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Who Buys Diabetic Needles

Where To Buy Insulin Syringes?

Where To Buy Insulin Syringes?

There is a question frequently searched online by individuals who are in need for diabetic insulin syringes. The question is “where can I buy insulin syringes?” The purpose of this blog is to address such a question and its variations including: Where can I buy insulin syringes? Where can I buy EasyTouch insulin syringes? Where to buy insulin syringes? Where can I buy diabetic syringes? Where can I buy a syringe? Where to buy medical syringes? Where to buy syringes for diabetes? Where can I order Easy Touch insulin syringes? Where can I order EasyTouch insulin syringes online? Which online store sells EasyTouch insulin syringes? You can buy insulin syringes at discounted price with free shipping at Diabetic Outlet. Moreover, you can subscribe to the Automatic Shipment program and save time and money on your future purchases of insulin syringes. Simply order once and set to automatically receive your insulin syringes at the frequency you need. You will save 5% on all subsequent orders. Diabetic Outlet carries a full line of EasyTouch insulin syringes at a variety of sizes and lengths. Easy Touch Insulin Syringes are available in: 27g, 1/2″ (12.7mm), .5cc & 1cc 28g, 1/2″ (12.7mm), .5cc & 1cc 29g, 1/2″ (12.7mm), .5cc & 1cc 30g, 5/16″ (8mm), .3cc, .5cc, 1cc 30g, 1/2″ (12.7mm), .3cc, .5cc, 1cc 31g, 5/16″ (8mm), .3cc, .5cc, 1cc Almost all online diabetic supply stores that sell cheap insulin syringes have shipping costs. The only place you can buy discounted insulin syringes with Free Shipping is Diabetic Outlet. At Diabetic Outlet, you will find affordable EasyTouch insulin syringes at almost 30% below the market. Are Insulin syringes an over the counter item? This is the second most common question customers often ask us. The answer to this questions depends Continue reading >>

What Can I Do With 1000 Unused Insulin Needles? [archive] - Straight Dope Message Board

What Can I Do With 1000 Unused Insulin Needles? [archive] - Straight Dope Message Board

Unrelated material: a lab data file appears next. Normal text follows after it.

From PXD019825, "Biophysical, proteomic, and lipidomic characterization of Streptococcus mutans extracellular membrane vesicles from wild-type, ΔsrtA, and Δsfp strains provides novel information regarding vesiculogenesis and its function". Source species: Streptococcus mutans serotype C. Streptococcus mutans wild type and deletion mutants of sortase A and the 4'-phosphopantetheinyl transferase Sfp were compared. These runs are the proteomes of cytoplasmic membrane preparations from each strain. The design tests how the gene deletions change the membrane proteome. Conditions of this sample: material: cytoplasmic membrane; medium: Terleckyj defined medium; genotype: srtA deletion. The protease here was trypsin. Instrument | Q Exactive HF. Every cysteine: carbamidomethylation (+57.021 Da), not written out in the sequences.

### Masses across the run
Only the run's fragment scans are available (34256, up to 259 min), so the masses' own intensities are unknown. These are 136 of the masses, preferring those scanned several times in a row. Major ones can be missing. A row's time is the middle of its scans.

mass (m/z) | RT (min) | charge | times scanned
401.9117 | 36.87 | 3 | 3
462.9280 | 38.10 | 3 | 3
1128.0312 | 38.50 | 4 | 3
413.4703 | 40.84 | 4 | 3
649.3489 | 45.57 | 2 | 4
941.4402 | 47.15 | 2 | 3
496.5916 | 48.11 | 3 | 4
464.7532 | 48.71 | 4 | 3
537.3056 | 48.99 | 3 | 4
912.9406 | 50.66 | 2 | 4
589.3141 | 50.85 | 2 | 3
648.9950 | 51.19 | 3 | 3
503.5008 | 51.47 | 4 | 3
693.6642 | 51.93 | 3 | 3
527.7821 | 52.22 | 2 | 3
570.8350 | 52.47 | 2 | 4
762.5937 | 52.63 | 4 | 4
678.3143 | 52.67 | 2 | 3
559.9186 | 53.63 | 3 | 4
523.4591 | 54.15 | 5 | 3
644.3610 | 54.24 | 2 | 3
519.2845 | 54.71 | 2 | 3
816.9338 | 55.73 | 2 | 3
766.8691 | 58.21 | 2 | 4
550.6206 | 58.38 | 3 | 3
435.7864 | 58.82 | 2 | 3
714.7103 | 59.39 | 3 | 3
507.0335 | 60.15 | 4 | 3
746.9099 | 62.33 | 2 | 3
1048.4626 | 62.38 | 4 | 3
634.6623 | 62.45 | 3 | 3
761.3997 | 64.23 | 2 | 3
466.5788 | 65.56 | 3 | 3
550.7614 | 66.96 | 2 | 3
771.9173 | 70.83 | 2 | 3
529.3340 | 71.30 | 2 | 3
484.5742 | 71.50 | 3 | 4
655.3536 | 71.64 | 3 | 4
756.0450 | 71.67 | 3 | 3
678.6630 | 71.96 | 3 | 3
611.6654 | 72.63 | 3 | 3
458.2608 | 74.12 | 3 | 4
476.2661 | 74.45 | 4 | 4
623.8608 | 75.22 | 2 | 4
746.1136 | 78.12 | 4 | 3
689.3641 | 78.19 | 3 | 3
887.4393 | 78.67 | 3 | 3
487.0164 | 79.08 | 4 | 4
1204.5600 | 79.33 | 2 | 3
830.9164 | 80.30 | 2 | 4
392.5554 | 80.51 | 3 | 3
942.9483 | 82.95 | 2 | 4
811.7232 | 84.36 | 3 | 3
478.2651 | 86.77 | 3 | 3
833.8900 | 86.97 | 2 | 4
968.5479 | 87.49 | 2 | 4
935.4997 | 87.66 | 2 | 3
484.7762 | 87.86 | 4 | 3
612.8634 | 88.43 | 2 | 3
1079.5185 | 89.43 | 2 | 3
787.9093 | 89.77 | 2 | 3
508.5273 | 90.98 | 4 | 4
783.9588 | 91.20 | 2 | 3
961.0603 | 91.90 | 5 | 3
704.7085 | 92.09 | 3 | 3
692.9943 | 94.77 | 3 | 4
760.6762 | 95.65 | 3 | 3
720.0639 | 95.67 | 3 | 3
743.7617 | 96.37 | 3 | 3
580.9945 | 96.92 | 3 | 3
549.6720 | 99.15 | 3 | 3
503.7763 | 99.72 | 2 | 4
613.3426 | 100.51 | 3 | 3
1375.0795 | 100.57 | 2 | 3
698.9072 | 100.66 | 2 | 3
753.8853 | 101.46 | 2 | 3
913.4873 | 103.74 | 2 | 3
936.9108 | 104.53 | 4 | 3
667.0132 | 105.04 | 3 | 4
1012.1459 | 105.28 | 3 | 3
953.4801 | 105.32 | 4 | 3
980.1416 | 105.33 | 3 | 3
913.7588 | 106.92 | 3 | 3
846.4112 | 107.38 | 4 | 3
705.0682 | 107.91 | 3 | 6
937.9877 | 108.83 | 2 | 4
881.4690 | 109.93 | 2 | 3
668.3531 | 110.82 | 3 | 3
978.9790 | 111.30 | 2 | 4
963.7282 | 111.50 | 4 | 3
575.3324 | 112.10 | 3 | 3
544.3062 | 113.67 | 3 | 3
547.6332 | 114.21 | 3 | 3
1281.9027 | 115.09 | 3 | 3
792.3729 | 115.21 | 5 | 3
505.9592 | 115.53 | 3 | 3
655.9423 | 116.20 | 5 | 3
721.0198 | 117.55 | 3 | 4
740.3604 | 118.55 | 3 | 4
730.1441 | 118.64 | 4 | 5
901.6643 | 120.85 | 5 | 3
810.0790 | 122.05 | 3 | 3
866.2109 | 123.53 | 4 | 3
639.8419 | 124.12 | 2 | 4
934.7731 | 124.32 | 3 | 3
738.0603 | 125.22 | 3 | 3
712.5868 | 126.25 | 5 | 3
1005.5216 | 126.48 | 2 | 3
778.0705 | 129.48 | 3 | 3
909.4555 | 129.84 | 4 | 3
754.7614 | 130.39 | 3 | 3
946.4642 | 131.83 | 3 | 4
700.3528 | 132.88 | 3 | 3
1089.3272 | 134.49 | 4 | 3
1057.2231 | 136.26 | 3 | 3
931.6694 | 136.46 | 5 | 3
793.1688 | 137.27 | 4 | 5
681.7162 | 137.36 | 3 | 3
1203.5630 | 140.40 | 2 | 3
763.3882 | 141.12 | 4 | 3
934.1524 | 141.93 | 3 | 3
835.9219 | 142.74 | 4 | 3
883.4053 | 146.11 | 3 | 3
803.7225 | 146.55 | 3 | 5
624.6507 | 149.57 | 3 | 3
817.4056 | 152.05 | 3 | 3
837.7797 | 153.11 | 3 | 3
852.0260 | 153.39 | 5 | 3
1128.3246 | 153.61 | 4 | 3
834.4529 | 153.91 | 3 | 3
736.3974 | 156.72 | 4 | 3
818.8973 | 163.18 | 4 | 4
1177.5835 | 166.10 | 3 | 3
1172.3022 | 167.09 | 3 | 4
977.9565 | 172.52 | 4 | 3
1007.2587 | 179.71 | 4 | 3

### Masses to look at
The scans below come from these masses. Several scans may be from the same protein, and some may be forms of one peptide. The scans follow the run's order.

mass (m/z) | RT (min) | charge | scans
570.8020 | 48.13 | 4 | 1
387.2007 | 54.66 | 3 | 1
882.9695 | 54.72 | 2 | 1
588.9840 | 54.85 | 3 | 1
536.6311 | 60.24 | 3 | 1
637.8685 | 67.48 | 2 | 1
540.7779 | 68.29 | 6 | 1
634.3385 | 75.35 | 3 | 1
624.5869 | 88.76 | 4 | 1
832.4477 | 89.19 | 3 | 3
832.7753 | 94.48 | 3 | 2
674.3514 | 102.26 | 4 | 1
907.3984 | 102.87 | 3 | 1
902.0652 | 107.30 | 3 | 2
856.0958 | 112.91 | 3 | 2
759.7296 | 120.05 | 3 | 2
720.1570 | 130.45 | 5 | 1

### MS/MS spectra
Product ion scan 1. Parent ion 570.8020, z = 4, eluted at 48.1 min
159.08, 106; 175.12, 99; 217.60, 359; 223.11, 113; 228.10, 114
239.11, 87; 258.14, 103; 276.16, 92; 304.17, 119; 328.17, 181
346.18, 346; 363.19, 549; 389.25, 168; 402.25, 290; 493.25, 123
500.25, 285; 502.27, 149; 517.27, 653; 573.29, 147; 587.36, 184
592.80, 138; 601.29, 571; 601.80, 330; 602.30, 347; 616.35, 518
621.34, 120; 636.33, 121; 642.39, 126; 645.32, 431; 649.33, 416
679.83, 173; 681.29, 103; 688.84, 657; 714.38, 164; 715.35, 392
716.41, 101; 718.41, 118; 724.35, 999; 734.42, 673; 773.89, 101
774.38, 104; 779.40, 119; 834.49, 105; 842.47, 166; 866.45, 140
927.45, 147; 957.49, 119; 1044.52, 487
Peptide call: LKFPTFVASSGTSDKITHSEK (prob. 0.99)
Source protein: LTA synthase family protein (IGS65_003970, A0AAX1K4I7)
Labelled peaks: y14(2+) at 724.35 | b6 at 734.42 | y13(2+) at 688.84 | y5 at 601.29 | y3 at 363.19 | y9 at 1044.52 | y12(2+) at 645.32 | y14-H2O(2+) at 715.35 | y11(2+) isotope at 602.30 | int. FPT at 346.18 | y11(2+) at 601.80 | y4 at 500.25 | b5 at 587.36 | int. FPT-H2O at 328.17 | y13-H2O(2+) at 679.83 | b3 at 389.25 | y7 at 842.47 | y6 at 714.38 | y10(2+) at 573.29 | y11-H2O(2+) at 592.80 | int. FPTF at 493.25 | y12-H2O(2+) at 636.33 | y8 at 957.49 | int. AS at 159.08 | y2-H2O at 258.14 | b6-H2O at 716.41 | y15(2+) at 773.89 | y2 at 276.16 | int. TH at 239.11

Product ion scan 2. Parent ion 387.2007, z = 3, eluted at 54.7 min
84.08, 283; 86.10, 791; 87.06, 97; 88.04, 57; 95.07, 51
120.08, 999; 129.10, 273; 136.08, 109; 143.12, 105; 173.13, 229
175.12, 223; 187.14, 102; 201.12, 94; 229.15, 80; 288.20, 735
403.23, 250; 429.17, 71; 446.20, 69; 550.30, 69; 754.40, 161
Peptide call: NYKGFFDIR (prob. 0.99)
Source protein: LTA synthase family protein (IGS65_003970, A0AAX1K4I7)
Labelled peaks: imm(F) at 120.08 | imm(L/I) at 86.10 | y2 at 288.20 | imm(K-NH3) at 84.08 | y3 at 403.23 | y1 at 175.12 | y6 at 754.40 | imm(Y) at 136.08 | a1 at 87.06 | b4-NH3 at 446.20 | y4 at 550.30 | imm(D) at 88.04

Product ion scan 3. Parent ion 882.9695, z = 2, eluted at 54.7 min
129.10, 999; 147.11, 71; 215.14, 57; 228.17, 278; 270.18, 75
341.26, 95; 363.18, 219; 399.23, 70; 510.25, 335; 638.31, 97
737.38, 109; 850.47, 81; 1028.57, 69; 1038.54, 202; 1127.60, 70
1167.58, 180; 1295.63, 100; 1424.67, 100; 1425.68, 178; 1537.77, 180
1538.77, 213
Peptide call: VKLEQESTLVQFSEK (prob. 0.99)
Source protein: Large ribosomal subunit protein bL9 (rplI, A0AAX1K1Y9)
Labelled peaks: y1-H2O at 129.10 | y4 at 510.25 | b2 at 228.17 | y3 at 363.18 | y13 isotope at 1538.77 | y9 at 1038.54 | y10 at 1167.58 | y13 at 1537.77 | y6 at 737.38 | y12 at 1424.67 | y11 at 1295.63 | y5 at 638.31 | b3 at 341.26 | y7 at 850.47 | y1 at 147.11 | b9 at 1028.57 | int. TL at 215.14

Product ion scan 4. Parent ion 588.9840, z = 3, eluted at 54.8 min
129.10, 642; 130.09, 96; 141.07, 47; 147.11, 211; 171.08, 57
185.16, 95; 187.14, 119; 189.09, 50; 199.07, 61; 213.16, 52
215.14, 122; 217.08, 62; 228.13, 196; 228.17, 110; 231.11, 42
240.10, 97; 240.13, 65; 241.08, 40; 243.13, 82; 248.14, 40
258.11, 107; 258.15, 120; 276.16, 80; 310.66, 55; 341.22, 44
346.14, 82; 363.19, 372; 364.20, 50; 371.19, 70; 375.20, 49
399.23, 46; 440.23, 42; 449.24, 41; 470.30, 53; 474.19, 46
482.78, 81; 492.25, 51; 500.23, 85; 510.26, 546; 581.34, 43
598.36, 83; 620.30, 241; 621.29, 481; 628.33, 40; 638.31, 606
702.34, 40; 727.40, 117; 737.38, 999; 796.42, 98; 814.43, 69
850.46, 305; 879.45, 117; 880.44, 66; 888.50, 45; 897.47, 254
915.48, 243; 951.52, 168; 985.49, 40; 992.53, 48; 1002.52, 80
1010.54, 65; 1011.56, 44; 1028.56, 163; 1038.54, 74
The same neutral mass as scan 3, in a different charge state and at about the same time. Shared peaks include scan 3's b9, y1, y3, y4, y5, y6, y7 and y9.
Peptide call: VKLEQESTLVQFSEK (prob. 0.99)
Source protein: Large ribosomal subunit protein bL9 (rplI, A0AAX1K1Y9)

Seriously, I have been buying insulin and syringes for 25 years. They will sell the insulin without a prescription but not the syringes. Selling them might run you afoul of the law. In some jurisdictions, the sale or possession of hypodermic syringes may be controlled or prohibited without a prescription,[18] due to its potential use with illegal intravenous drugs.[19] Don't even try to give them away (to any reputable organization, anyway). One of those needles could be infected with HIV for all your potential donatees know. I suggest trying the /diy/ board on 4chan. They'll probably come up with some neat ideas. If they're still packaged, as told in the OP, they aren't used and therefore do not have HIV or any other infectious agent in them. Check your local laws before you attempt to sell them. I use bevels for a weekly injection and depending in the pharmacy they can be very tough to get sometimes. If the pharmacist doesn't know you they always seem to treat you with suspicion. Even with my script for the medication they will only sell me 5 needless at one time, requiring a prescription to purchase more. I'm really not sure if they are regulated, but I would hate to hear you got busted for selling them. Damn, the base hospital tosses me a 2 100 count boxes per quarter year [2 shots per day x 90, and the boxes have 10 10 packs] with my scrip - I think I have around 200 stockpiled under the sink. [I also get the tips for the pens, my victoza is in a pen. I really wish I could get it in vial form instead.] If you went to your doc and asked for a scrip specifically for the syringes, would he/she give you one? Seems that a scrip for a box of 100 syringes would make sense if you also get your insulin in 90 day supplies. Many states have needle exchange programs to reduce Continue reading >>